Roary pan genome pipeline was used to determine and assemble the L. monocytogenes core genome of each cohort separately (Page et al., 2015). Different core genomes of each cohort have been constructed using different minimum percentages of identity (i.e., 99% or 85%) and different numbers of isolates that must contain the loci (100% or 15%). Core genomes of isolates from the NRLBM and Pasteur cohorts built with similar parameters were used for replication for each method. To determine overlap of loci between cohorts, open reading frames (ORF) of both core genomes have been annotated according to the BIGSdb-Lm database using the batch sequence query tool (Moura et al., 2016). Blast was used to find potential loci matching between cohorts for loci that showed no match after using the BIGSdb-Lm database annotation (Altschul et al., 1990).
Residual variation intolerance score is calculated considering the total number of variants within a locus and those that are non-synonymous, i.e., causing amino acid substitutions that could alter the loci function (Petrovski et al., 2013). Roary core alignments consist of genomes made of concatenated loci where variants have been called and annotated, for each strain (Page et al., 2015). Before variant calling and annotation all eight-core genomes were manually checked to avoid any inconsistency within loci containing many repetitive regions, insertions and deletions that could affect the RVIS analysis. SNP-sites were used to extract the variants from all core genomes and to generate a variant call format (VCF) file (Page et al., 2016). Annotation of the variants within the eight VCF files was executed using SnpEff based on each matching core genome template (Cingolani et al., 2012). Number of variants and those that alter the amino acid per locus were determined from the annotated VCF files, which were filtered using vcftools-v0.1.13.4 to exclude all non-biallelic variants and variants with a Minor Allele Frequency (MAF) lower than 0.05 SNPs (Danecek et al., 2011). Regression of all variants on the number of amino acid substitutions was calculated with R using the lm function. The studentized residual of the regression was taken as the RVIS and calculated with the studres function within the MASS package. Loci with a positive score have more amino acid substitutions than expected and less when the score is negative. It was decided to select the top 1% extremes as interesting loci. The top 1% quartile of the positive scores loci were selected and due to the tolerance of amino acid substitutions will be hereafter referred as tolerant loci. In contrast, the top 1% quartile of the negative scores seem intolerant to amino acid variations and are called the intolerant loci.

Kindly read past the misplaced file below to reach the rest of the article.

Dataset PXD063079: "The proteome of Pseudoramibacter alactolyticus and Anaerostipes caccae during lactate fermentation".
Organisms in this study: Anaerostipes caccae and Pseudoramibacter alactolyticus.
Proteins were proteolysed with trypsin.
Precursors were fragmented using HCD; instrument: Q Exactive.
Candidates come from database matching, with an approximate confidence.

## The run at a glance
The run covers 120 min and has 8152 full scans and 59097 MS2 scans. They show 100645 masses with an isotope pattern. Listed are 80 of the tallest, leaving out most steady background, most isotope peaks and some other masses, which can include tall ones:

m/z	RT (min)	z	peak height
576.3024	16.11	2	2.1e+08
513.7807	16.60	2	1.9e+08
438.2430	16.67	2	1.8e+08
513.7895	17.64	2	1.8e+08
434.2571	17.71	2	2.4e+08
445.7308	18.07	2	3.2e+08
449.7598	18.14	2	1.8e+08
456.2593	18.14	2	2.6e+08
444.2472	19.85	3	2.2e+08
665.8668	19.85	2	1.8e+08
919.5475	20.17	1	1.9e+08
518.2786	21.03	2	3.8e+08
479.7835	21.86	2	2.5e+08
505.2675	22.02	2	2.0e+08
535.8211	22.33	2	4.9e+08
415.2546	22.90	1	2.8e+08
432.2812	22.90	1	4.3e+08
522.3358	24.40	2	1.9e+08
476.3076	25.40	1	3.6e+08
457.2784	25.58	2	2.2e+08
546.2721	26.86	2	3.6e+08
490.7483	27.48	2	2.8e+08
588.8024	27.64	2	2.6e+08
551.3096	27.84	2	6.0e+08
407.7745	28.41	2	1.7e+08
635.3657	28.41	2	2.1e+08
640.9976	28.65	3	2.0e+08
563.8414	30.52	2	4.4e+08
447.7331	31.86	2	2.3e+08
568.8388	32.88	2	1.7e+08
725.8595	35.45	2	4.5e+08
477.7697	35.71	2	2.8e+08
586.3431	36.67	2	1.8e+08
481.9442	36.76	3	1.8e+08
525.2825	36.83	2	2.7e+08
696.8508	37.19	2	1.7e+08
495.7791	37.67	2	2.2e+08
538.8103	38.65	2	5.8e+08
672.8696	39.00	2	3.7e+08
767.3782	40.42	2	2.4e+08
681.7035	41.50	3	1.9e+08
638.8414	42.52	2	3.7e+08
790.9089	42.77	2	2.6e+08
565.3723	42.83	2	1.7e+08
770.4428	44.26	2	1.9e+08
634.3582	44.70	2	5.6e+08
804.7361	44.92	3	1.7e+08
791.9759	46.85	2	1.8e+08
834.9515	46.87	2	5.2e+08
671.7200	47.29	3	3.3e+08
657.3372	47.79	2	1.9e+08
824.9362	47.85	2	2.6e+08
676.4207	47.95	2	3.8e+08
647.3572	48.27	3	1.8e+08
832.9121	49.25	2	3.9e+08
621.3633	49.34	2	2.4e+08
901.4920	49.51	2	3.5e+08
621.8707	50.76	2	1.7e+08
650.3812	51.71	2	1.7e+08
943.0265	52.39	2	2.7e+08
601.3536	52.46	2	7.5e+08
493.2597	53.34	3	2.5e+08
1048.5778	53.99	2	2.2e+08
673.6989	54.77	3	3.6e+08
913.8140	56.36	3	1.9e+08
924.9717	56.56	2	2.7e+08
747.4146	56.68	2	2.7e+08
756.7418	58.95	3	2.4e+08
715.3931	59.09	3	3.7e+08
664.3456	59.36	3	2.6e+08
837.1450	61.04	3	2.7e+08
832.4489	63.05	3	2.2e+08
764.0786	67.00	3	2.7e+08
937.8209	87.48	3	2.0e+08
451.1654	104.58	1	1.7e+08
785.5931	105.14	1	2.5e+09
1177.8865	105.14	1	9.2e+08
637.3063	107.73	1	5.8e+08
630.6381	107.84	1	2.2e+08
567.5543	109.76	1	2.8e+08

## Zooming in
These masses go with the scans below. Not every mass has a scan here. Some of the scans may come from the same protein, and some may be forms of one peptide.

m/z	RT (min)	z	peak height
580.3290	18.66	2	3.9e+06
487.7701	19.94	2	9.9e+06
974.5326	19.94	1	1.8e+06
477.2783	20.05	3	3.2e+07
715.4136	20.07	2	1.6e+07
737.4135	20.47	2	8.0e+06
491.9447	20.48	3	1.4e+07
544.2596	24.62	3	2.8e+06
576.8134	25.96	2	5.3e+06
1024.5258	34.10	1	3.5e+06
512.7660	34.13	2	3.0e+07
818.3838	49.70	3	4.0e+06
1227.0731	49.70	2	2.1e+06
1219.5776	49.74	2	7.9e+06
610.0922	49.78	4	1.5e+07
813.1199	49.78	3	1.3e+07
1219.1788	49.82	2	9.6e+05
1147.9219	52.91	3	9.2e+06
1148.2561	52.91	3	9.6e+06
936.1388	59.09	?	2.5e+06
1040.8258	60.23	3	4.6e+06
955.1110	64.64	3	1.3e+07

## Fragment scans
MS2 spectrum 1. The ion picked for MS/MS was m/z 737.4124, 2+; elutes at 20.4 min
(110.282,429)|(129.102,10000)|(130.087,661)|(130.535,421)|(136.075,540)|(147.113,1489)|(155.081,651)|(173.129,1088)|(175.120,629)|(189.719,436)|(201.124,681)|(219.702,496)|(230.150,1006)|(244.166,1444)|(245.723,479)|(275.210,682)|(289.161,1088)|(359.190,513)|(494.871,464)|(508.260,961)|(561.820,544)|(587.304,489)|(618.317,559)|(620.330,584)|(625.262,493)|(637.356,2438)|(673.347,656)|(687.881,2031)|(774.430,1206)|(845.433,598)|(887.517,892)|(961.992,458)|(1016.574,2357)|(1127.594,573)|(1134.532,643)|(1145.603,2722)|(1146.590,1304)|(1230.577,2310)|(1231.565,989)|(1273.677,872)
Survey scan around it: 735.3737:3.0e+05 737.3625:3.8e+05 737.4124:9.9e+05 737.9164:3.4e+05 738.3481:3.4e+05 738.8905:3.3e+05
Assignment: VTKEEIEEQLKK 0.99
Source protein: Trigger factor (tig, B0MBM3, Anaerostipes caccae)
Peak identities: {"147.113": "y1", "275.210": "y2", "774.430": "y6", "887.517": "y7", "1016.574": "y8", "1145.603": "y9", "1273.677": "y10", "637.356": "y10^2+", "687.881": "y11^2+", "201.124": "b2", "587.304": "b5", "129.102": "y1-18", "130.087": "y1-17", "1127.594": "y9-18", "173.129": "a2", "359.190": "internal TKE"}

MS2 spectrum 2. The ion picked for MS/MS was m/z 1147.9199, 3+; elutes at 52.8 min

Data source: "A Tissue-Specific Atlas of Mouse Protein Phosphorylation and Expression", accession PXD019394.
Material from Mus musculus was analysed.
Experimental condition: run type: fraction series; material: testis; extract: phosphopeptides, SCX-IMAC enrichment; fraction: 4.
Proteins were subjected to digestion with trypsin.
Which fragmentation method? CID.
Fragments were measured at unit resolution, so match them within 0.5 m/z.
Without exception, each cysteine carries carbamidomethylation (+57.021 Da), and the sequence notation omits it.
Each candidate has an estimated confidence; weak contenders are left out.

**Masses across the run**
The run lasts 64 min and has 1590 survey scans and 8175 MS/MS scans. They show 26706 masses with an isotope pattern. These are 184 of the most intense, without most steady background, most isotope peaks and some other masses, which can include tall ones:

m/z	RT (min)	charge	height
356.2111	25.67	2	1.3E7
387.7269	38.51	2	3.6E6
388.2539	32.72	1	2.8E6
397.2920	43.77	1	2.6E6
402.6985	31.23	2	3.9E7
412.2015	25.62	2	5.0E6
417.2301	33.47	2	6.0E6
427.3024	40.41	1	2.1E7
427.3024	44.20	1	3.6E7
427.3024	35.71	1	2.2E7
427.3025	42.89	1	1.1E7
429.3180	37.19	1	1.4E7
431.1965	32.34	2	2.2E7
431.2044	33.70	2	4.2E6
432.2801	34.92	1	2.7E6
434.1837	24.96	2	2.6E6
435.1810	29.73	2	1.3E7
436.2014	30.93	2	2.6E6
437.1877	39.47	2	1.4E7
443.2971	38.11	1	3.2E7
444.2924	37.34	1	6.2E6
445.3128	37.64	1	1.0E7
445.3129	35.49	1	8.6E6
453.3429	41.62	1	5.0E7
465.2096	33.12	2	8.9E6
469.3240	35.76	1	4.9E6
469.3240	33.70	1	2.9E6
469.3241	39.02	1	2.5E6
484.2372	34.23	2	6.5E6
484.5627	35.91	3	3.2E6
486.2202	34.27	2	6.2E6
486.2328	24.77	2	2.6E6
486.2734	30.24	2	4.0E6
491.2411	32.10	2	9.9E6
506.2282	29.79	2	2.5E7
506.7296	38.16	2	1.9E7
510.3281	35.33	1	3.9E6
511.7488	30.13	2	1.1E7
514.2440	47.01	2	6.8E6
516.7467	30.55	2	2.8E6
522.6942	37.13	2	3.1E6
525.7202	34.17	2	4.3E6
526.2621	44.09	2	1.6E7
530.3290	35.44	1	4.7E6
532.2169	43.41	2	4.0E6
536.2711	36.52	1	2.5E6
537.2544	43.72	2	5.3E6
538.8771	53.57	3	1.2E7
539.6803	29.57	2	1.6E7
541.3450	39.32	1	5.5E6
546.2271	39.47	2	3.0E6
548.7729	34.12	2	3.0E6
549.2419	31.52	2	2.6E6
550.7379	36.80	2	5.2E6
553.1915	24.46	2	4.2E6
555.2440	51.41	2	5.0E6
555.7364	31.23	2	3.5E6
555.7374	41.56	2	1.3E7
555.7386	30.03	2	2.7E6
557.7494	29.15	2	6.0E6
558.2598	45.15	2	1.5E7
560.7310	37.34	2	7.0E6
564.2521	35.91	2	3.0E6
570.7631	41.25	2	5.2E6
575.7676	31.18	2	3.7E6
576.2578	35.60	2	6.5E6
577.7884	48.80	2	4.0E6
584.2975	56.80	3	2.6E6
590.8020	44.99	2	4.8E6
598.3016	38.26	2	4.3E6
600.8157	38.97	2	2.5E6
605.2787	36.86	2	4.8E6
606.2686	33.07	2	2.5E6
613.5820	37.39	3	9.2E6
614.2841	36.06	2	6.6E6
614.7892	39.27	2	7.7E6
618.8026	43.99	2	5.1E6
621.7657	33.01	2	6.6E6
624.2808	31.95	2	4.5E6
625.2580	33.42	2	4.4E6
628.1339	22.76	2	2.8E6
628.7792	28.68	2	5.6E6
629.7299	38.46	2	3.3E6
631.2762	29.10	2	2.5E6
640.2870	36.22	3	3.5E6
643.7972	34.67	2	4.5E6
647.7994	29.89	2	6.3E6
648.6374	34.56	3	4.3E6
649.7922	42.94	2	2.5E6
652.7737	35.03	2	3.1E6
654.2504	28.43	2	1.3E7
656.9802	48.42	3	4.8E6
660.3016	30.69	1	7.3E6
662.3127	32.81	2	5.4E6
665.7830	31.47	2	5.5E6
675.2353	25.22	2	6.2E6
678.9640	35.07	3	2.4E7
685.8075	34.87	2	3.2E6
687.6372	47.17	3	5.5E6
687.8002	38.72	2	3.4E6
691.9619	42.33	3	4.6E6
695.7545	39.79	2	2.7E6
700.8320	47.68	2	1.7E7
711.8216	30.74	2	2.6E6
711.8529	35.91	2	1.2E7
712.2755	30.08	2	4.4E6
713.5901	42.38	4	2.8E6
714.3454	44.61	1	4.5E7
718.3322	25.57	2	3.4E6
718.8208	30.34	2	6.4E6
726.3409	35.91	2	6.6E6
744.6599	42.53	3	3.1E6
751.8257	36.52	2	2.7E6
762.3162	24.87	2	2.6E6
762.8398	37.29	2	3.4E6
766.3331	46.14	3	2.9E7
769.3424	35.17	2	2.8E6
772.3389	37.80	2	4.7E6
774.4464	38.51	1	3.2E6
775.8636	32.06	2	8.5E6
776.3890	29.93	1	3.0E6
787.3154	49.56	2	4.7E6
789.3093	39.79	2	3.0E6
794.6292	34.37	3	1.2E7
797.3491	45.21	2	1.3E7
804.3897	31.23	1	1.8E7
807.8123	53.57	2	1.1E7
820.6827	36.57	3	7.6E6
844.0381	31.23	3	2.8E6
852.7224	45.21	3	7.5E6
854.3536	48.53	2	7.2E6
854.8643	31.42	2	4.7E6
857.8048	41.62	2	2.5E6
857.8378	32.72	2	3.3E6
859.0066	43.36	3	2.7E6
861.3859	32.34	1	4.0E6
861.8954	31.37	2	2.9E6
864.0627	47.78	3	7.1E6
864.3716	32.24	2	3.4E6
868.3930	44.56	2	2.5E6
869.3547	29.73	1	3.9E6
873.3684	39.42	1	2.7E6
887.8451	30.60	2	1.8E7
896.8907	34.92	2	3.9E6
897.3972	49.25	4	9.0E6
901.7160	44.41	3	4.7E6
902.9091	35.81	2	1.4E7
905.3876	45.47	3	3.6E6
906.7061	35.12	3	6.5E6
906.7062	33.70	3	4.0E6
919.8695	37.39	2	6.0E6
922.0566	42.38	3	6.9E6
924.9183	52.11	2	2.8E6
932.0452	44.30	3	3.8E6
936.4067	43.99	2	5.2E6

The tolerant and intolerant loci could indicate a history of positive or purifying selection. To verify and understand the signals of selection the Tajima’s D and ω were calculated for all loci of the NRLBM isolates. All RVIS, Tajima’s D and ω signals of selection for each method were replicated within the Pasteur cohort loci. Tajima’s D is a measurement of genetic diversity looking at the number of pairwise differences and number of segregation sites between isolates (Tajima, 1989). When no evidence of selection is found in a population for a locus it means that it is evolving per mutation-drift equilibrium resulting in a Tajima’s D = 0. Excess of rare alleles in a population will result in a Tajima’s D < 0 indicating a recent selective sweep. On the other hand, a lack of rare alleles will give a Tajima’s D > 0 which is a sign of balancing selection. In general, loci with values ≤−2 and ≥2 are used as rough measurement of significance. Tajima’s D was calculated using the pegas R package (Paradis, 2010). Excess of non-synonymous (dN) over synonymous (dS) substitutions within a locus could indicate selection. For most loci, the ω = dN/dS tends to be <1. When ω is ≥1 this indicates that the loci could have been subjected to positive selection. It could be that the tolerant loci according to RVIS underwent positive selection resulting in a ω > 1. To test this, ω was estimated for all loci from the 122 NRLBM isolates using CODEML from the PALM 4.9 package and compared to the RVIS results (Yang, 2007). Tajima’s D and ω were calculated for each loci of all isolates and by considering the two lineages separately. Due to lower number of strains per lineage variations were not filtering for MAF. The whole-genome tree was generated by RAxML and used for conditional fitting by CODEML with x = 2 and α = 0 (Stamatakis, 2014).